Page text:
Let the sustainable development negotiations of 2008 begin.
Our first Earth Negotiations Bulletinteam of 2008 is almost finished with its coverage of the sixth meeting of the Ad Hoc Open-ended Working Group on Access and Benefit-sharing (ABS) of the Convention on Biological Diversity, held in Geneva, Switzerland, from 21-25 January 2008. Talks at this meeting are reported to have swung into full negotiation-mode, following several years of scoping out the shape of a possible ABS regime.
Meanwhile, we have been busy establishing the roster for our meeting coverage during the first half of 2008. It has been quite a task to match 70 writers’ skills with the 19 meetings for which we will produce Earth Negotiations Bulletin coverage, along with four meetings we will cover through our Africa Initiative and, at current count, five through our for-hire publication Your Meeting Bulletin. We look forward to bringing you real-time news and photos on numerous negotiations related to the Convention on Biological Diversity, the first steps along the Bali roadmap for climate change, the Commission on Sustainable Development’s discussions of agriculture and desertification, and more. We are always pleased to see the many ways that our coverage also is used as part of the historical record of the meetings we attend, as in this recent New York Times story about Kevin Conrad’s (Papua New Guinea) statement during the closing session of the UN Climate Change Conference in Bali.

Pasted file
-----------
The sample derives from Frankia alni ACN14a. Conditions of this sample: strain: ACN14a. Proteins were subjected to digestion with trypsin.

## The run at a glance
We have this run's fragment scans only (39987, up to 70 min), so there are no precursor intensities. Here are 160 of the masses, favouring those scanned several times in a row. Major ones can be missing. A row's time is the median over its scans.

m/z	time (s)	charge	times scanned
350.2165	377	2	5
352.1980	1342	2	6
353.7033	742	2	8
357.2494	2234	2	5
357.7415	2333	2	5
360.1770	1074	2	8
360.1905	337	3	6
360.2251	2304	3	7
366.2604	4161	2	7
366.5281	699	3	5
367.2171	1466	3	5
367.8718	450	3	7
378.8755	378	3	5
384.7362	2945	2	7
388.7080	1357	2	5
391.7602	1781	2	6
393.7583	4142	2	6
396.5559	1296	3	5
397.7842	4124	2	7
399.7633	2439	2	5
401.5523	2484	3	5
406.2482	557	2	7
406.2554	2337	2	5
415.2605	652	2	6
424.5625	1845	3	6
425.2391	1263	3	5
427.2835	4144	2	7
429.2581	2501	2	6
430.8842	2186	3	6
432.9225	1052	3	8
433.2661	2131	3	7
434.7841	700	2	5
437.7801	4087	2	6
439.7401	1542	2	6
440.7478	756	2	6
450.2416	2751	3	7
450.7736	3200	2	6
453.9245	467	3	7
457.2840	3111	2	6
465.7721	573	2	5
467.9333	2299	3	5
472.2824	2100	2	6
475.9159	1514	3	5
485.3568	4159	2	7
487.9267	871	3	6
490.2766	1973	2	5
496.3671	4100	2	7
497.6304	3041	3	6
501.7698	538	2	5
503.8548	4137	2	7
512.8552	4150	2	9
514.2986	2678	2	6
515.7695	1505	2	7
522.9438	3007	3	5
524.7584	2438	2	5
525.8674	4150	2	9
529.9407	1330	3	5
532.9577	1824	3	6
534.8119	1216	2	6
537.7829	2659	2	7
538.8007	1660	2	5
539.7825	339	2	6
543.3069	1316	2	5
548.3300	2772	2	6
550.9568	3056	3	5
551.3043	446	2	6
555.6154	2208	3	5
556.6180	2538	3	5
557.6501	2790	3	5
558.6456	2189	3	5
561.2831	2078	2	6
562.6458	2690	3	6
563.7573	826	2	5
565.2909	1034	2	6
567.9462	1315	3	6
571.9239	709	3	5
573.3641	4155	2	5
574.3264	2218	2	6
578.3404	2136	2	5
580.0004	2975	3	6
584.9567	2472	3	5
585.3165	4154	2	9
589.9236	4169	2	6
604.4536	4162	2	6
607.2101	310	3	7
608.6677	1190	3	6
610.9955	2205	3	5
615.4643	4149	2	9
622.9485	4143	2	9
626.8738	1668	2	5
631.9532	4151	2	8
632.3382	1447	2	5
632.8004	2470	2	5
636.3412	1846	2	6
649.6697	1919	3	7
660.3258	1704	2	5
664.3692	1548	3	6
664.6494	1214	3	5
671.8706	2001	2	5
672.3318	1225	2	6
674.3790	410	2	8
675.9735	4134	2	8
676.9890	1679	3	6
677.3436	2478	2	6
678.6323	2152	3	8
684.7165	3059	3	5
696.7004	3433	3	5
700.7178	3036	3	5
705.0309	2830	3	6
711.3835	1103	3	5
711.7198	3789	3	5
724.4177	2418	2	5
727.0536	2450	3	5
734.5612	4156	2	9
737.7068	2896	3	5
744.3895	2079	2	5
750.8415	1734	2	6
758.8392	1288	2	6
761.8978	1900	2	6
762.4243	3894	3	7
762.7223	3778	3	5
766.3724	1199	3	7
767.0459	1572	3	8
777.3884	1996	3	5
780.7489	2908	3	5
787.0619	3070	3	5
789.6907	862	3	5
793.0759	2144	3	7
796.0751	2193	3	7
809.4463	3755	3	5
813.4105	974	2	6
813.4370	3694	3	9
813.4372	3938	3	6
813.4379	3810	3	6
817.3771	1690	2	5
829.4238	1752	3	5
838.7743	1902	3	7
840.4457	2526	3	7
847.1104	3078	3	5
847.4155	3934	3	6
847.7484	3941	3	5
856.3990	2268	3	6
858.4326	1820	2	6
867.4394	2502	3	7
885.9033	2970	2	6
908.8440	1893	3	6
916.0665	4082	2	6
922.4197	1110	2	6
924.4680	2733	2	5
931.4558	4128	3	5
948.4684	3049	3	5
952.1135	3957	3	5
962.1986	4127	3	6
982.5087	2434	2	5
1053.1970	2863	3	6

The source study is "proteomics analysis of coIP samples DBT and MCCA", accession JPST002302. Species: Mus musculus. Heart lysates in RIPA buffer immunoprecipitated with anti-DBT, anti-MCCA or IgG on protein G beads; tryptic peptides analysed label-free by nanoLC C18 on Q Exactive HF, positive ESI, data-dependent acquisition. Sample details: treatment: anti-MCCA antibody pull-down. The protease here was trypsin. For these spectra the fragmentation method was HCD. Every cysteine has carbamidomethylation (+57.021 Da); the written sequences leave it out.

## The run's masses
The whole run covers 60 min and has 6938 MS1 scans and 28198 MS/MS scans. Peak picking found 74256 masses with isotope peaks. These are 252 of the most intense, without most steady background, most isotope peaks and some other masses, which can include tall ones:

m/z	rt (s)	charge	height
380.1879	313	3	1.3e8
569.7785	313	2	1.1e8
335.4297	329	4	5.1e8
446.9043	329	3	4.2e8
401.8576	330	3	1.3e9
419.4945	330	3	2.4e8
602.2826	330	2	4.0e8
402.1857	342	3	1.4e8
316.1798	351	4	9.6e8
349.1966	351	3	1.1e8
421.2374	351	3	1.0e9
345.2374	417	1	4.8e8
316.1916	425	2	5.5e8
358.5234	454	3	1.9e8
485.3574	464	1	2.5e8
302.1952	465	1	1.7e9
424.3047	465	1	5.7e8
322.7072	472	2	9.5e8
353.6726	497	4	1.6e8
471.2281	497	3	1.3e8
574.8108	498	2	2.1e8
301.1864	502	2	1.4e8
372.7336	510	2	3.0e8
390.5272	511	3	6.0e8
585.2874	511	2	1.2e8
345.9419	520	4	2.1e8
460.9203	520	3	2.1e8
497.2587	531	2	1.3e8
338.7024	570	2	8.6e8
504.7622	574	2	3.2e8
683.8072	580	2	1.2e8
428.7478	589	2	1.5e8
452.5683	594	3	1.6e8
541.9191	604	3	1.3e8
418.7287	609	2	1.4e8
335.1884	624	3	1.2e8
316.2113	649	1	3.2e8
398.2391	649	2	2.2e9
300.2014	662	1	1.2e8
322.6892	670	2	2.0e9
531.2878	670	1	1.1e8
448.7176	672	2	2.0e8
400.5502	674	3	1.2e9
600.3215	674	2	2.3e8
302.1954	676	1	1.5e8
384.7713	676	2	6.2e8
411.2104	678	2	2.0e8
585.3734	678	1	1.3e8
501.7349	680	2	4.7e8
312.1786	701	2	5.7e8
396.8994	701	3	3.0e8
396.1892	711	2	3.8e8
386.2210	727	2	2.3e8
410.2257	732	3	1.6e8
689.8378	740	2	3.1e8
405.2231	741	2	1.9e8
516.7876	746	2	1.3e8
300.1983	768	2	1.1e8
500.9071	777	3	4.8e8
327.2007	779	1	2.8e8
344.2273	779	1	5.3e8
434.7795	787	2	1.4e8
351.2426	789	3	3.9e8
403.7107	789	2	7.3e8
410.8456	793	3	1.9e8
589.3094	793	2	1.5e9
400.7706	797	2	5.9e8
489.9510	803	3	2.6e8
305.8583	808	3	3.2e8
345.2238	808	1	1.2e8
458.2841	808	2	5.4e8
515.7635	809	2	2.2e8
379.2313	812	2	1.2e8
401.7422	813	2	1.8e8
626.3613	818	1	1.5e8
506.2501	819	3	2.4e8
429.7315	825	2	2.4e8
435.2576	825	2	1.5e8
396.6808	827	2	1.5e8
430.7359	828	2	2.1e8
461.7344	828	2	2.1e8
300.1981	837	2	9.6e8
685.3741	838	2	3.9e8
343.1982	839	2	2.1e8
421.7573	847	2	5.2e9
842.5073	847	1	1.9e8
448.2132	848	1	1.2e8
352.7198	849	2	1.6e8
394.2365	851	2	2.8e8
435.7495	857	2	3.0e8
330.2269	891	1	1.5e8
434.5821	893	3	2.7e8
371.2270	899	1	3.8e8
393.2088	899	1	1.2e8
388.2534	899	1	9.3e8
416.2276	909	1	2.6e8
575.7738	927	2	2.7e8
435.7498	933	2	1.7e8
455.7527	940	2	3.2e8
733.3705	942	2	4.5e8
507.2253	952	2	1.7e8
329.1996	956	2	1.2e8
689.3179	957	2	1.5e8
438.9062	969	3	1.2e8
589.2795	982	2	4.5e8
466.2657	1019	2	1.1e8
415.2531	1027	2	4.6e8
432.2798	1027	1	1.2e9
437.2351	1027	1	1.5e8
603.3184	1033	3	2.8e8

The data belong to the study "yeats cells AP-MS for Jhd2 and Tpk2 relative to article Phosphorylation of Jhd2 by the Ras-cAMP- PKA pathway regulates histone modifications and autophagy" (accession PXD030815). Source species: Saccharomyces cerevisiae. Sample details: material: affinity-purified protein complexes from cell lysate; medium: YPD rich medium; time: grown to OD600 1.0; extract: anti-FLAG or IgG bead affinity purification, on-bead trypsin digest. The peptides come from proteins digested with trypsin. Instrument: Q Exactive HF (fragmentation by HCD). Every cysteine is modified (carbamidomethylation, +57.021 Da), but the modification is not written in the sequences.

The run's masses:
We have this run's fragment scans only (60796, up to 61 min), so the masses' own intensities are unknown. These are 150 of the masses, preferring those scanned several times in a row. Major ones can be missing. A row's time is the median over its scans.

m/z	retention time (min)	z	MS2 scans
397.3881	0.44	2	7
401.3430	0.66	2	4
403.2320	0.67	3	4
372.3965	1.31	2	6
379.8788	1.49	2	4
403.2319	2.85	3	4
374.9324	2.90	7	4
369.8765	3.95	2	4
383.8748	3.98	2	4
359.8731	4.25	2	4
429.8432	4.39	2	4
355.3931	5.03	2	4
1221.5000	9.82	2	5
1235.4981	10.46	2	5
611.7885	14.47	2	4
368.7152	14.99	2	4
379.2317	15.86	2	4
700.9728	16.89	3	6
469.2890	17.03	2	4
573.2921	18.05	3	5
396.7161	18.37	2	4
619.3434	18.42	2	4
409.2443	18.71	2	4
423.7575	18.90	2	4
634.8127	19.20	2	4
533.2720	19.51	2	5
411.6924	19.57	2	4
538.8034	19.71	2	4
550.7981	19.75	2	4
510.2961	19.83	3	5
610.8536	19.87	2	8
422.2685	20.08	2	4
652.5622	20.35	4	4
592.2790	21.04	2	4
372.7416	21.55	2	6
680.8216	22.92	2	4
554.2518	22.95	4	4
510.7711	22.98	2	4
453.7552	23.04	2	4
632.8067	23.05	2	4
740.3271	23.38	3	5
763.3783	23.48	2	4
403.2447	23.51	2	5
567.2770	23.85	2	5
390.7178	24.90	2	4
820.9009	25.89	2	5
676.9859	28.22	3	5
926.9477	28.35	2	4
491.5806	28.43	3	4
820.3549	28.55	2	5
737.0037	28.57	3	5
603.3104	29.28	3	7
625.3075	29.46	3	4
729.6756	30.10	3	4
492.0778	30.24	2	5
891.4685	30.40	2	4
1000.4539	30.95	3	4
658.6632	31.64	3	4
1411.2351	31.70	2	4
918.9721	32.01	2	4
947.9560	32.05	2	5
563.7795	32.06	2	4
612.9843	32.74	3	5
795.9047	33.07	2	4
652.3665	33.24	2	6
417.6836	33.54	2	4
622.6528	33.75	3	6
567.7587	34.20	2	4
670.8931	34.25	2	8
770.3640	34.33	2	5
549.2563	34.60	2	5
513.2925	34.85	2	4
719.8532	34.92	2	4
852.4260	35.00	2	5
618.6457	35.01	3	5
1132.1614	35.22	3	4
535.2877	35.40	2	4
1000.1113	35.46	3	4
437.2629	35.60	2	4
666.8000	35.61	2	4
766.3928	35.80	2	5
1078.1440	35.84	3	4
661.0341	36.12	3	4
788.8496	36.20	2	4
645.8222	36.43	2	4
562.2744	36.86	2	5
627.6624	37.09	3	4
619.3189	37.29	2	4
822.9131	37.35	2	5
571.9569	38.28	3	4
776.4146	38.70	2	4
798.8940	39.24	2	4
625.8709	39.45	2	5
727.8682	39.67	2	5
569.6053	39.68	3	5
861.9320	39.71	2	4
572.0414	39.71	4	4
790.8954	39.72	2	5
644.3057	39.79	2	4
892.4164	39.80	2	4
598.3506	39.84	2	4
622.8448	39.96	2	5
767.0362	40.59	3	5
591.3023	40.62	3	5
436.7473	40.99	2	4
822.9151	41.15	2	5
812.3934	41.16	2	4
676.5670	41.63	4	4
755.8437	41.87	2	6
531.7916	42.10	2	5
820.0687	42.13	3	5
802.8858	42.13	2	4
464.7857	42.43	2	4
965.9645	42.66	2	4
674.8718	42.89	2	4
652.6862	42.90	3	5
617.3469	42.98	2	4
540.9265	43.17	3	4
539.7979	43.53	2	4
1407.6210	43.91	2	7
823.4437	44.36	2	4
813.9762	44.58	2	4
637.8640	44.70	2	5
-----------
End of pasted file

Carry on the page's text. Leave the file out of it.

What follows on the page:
In addition, MEA Bulletin
will continue to follow the Secretariats’ activities in between the big meetings we cover, while Linkages Update
brings you news from multilateral environmental processes that our ENB teams do not regularly attend, such as this issue’s report on the adoption of the first-ever legally-binding international instrument on coastal zone management during the meeting of the parties to the Barcelona Convention on the Mediterranean marine environment and coastal region. Other Linkages Update
stories help identify the context in which the negotiations we follow take place, such as this issue’s stories about two agri-biotech firms’ decision to no longer participate in the International Assessment of Agricultural Science and Technology for Development (IAASTD), which is due to be completed prior to the Commission on Sustainable Development’s discussion of related issues, and reports that suggest Japan may propose using the year 2000 as the baseline year for emissions targets for the post-2012 period, rather than the Kyoto Protocol’s current 1990 baseline. We look forward to watching the negotiations and helping you to develop the linkages between issues in 2008.